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Flooding Updates & Photos


March 19, 2019:
The heavy rains that have hit Malawi over the past weeks including Cyclone Idai have largely affected the southern part of Malawi. About two weeks ago a storm system which later became the cyclone caused three days of heavy rains in Malawi. Those rains caused widespread flooding mainly in the Southern Region which has the bulk of our LCCA congregations. Hundreds of thousands have been affected, many have lost their homes and their maize crops. Emergency aid organizations were mobilized to rescue survivors and provide shelter, food and water. Last week the WELS Committee for Aid and Relief provided food and supplies to LCCA members in the affected area. Kingdom Workers Facebook page have a good summary of relief efforts.

When Cyclone Idai returned the outer bands of rain and winds affected the the lower Shire valley of Malawi but did not cause significantly more damage. However there is still heavy rain which if it continues, will cause more flooding.
Hardest hit were the Mozambique coastal city of Beira, with destruction extending into Zimbabwe.

Here in the Lilongwe, about 2 weeks ago we had 3 days of heavy rain . For the Lutheran Mobile Clinic, we have not missed any days of clinic, but there were some adventures when our vehicle slid off the dirt roads and got stuck in heavy wet mud. In Malawi there are always people willing to help out and we were able to get moving again in about an hour. There was a power cut for two to three days because debris from the rains blocked the intakes to the Hydro-Electric power stations. Otherwise we have been largely unaffected.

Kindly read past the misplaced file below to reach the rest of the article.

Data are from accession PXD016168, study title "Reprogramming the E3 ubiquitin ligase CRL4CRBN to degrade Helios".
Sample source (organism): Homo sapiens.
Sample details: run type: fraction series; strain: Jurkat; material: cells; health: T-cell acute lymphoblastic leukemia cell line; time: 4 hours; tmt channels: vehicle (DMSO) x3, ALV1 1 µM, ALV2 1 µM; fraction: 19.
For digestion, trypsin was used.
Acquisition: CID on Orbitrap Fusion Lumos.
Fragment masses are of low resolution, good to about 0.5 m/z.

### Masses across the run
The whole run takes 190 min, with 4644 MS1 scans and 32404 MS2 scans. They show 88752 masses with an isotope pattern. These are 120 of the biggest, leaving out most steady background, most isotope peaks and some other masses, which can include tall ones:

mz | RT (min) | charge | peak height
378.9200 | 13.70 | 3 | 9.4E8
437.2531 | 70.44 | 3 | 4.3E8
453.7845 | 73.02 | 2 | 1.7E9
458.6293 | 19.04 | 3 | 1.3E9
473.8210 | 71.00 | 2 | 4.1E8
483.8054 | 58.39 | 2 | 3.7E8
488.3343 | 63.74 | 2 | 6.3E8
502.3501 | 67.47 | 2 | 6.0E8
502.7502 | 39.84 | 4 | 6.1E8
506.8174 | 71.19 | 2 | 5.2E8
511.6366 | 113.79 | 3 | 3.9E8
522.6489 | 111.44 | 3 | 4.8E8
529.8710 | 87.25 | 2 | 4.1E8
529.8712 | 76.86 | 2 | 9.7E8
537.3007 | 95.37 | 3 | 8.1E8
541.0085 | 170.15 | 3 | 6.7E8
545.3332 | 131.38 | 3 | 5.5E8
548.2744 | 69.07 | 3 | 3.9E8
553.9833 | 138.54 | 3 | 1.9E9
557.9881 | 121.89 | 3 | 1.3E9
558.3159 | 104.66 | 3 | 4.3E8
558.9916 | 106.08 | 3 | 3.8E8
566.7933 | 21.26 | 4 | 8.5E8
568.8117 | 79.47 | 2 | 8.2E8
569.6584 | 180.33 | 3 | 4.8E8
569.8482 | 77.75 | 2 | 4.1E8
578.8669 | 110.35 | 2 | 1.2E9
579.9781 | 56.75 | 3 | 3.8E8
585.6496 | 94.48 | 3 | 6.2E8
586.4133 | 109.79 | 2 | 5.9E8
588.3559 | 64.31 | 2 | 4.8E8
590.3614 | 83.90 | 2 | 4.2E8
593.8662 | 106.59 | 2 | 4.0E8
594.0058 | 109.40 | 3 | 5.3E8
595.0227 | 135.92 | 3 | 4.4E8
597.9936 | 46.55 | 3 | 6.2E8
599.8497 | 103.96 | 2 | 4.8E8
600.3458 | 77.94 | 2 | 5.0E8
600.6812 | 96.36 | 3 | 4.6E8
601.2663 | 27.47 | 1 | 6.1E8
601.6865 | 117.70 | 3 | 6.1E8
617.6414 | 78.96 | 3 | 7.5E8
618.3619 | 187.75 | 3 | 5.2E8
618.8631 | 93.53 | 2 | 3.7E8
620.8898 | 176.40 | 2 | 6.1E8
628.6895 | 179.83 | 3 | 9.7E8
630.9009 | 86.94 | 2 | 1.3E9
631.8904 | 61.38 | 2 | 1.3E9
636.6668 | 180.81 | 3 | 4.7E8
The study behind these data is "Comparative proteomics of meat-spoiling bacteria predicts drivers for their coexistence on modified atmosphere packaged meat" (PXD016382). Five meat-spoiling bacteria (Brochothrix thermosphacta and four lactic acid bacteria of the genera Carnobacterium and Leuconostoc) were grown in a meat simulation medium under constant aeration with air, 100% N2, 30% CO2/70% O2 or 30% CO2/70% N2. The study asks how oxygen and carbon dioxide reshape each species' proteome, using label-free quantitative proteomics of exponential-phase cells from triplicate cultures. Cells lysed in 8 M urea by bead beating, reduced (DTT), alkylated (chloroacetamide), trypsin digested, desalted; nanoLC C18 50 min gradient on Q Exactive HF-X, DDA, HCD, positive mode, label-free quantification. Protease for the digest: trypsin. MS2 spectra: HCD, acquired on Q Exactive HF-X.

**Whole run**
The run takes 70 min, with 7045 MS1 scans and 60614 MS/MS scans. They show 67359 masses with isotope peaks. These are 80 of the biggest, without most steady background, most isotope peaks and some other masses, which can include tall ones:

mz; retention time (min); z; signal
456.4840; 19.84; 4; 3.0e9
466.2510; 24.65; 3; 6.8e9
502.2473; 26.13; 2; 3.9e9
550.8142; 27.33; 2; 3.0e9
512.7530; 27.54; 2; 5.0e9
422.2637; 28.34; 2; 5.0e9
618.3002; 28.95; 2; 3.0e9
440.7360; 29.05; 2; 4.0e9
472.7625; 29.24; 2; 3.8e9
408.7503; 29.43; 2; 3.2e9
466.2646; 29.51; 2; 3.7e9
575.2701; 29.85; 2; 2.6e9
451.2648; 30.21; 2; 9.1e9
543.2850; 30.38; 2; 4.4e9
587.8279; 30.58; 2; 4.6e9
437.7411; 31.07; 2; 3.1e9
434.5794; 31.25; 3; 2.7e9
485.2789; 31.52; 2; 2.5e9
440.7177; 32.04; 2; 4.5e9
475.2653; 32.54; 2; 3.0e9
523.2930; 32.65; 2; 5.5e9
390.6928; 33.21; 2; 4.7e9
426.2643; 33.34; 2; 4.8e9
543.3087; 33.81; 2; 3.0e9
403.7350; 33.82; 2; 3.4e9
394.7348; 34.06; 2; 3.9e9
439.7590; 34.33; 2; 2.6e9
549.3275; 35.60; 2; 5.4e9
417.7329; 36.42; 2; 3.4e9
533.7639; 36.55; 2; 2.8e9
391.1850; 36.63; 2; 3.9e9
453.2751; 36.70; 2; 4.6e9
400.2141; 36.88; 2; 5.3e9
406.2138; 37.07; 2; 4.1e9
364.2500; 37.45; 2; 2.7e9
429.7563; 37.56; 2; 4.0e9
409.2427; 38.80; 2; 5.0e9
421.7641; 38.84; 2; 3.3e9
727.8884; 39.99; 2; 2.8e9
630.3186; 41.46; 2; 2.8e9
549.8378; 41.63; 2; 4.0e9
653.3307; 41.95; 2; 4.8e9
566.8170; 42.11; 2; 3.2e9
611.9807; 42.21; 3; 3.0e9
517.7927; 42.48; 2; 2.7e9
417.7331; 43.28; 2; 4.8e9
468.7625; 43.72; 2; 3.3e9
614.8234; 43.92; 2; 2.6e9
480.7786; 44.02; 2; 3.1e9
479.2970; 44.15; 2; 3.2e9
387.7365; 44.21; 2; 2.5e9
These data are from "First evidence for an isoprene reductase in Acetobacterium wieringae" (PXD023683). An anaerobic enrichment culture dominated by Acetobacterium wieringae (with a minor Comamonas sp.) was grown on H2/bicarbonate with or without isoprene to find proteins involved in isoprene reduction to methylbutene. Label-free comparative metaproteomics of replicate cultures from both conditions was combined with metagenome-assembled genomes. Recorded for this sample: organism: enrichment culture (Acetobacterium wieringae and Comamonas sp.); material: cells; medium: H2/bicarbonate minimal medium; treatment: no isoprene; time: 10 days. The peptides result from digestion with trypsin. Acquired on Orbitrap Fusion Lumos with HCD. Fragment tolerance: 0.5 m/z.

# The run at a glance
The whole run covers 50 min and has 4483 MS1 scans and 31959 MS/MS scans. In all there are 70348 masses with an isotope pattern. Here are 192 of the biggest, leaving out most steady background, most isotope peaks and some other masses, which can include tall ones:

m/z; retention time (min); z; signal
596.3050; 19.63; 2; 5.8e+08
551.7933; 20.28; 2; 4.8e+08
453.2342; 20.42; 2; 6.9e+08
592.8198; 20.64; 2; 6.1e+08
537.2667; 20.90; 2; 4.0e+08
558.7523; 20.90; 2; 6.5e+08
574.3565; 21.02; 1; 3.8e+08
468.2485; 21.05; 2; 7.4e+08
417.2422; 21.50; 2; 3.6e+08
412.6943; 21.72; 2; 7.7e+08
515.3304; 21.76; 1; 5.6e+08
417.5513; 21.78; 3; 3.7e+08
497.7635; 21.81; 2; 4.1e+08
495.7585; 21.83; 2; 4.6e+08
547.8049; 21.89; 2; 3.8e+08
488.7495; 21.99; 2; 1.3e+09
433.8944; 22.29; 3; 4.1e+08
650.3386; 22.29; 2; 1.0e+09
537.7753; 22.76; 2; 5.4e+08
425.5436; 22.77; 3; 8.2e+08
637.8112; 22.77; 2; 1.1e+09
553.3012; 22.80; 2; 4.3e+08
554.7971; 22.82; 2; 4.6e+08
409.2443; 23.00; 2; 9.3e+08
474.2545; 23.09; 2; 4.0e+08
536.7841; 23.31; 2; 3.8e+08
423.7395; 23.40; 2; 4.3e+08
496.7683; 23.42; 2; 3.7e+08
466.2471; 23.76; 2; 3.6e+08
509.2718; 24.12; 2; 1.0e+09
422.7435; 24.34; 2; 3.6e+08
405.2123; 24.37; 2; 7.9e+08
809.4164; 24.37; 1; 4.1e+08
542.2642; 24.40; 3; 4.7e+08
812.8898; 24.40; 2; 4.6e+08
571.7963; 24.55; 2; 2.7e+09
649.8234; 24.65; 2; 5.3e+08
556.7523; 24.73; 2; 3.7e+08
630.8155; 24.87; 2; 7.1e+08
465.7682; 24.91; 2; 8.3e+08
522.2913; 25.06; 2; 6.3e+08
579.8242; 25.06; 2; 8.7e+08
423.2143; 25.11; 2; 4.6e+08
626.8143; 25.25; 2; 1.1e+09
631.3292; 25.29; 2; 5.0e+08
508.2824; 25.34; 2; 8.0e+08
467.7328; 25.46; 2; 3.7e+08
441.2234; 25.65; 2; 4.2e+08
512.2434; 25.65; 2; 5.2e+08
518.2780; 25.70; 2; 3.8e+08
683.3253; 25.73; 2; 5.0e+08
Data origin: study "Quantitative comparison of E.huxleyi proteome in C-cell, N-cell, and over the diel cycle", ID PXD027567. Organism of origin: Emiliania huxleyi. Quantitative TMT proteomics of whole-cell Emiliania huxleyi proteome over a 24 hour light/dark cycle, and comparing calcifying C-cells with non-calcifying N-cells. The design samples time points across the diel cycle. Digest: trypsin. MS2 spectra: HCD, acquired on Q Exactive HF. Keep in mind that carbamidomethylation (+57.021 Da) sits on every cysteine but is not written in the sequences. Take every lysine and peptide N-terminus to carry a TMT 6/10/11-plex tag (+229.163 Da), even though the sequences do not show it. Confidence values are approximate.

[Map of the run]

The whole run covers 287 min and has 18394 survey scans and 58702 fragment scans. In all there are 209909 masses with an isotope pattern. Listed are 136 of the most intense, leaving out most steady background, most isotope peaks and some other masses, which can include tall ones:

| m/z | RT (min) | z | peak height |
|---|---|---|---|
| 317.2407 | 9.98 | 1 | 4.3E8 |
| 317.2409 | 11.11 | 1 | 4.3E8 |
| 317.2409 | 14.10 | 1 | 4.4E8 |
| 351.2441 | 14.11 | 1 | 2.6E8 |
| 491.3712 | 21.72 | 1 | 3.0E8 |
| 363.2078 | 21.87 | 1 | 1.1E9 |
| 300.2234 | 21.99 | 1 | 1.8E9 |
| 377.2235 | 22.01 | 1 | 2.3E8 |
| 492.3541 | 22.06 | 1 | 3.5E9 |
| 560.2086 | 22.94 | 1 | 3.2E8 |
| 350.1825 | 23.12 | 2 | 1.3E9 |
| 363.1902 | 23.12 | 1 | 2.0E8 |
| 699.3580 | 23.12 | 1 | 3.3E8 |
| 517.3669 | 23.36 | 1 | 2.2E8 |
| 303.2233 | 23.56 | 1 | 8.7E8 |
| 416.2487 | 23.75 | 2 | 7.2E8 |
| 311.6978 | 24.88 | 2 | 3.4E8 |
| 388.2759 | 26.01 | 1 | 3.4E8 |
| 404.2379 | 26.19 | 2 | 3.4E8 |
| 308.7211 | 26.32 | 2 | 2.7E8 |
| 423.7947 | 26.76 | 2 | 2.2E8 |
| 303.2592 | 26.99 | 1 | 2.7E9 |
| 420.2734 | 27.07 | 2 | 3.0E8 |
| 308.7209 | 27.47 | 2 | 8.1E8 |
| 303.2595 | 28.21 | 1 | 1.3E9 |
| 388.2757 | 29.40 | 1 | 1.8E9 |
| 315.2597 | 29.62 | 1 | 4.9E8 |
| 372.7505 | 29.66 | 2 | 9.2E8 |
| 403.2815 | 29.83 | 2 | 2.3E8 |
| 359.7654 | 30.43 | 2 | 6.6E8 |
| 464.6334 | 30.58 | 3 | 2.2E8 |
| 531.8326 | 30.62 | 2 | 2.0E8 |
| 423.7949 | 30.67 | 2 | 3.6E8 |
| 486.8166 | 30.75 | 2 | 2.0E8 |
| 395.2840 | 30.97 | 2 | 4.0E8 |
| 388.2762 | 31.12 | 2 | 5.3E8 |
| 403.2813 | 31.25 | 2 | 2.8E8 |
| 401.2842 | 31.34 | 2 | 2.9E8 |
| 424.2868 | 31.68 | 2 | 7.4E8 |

Please pray for the people of Southern Malawi, Mozambique and Zimbabwe. These people have little and their countries do not have the resources for a quick recovery from this devastation. Many crops have been lost and hunger is a real possibility.


March 19, 2019:

 We have been able to get to all of our clinics, but got stuck twice on the way home due to rain and mud. There is no actual flooding in the Lilongwe area. The photos I posted were the result of sudden, hard rainstorms. It’s incredible how fast the water accumulates. I worry that the 3 day rains of two weeks ago, causing standing water here is now resulting in more mosquitos to transmit malaria.
The photos I posted were mainly from Thunga last Friday. I’ll attach some here. The tropical cyclone off Mozambique 5 days ago caused terrible flooding, wind damage and loss of life in Mozambique and Zimbabwe. It slightly hit the very south of Malawi but I haven’t heard of more flooding or loss of life like happened the week before. A big problem in the south(lower Shire area) is that maize crops were destroyed less than a month before the harvest. That means some families’ food supply for the next year is gone. Meanwhile, the price of maize which people can buy is going way up. So, there will be hunger this year. As far as other effects on us, we were without power for 3 days straight due to debris that had clogged the hydroelectric water intakes on the river. We still lose power every 2-3 days so the generator and solar batteries are really helpful! 

Thanks for asking! 

One Africa Team shepherdroebke@gmail.com via mailchimpapp.net 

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Friends of Africa, Friends of Christ

Read the most recent post from the WELS Friends of Africa blog

God’s Eternal Dwelling Place
Mar 27, 2019 05:59 am | welsfriendsofafrica.com

Come along with me…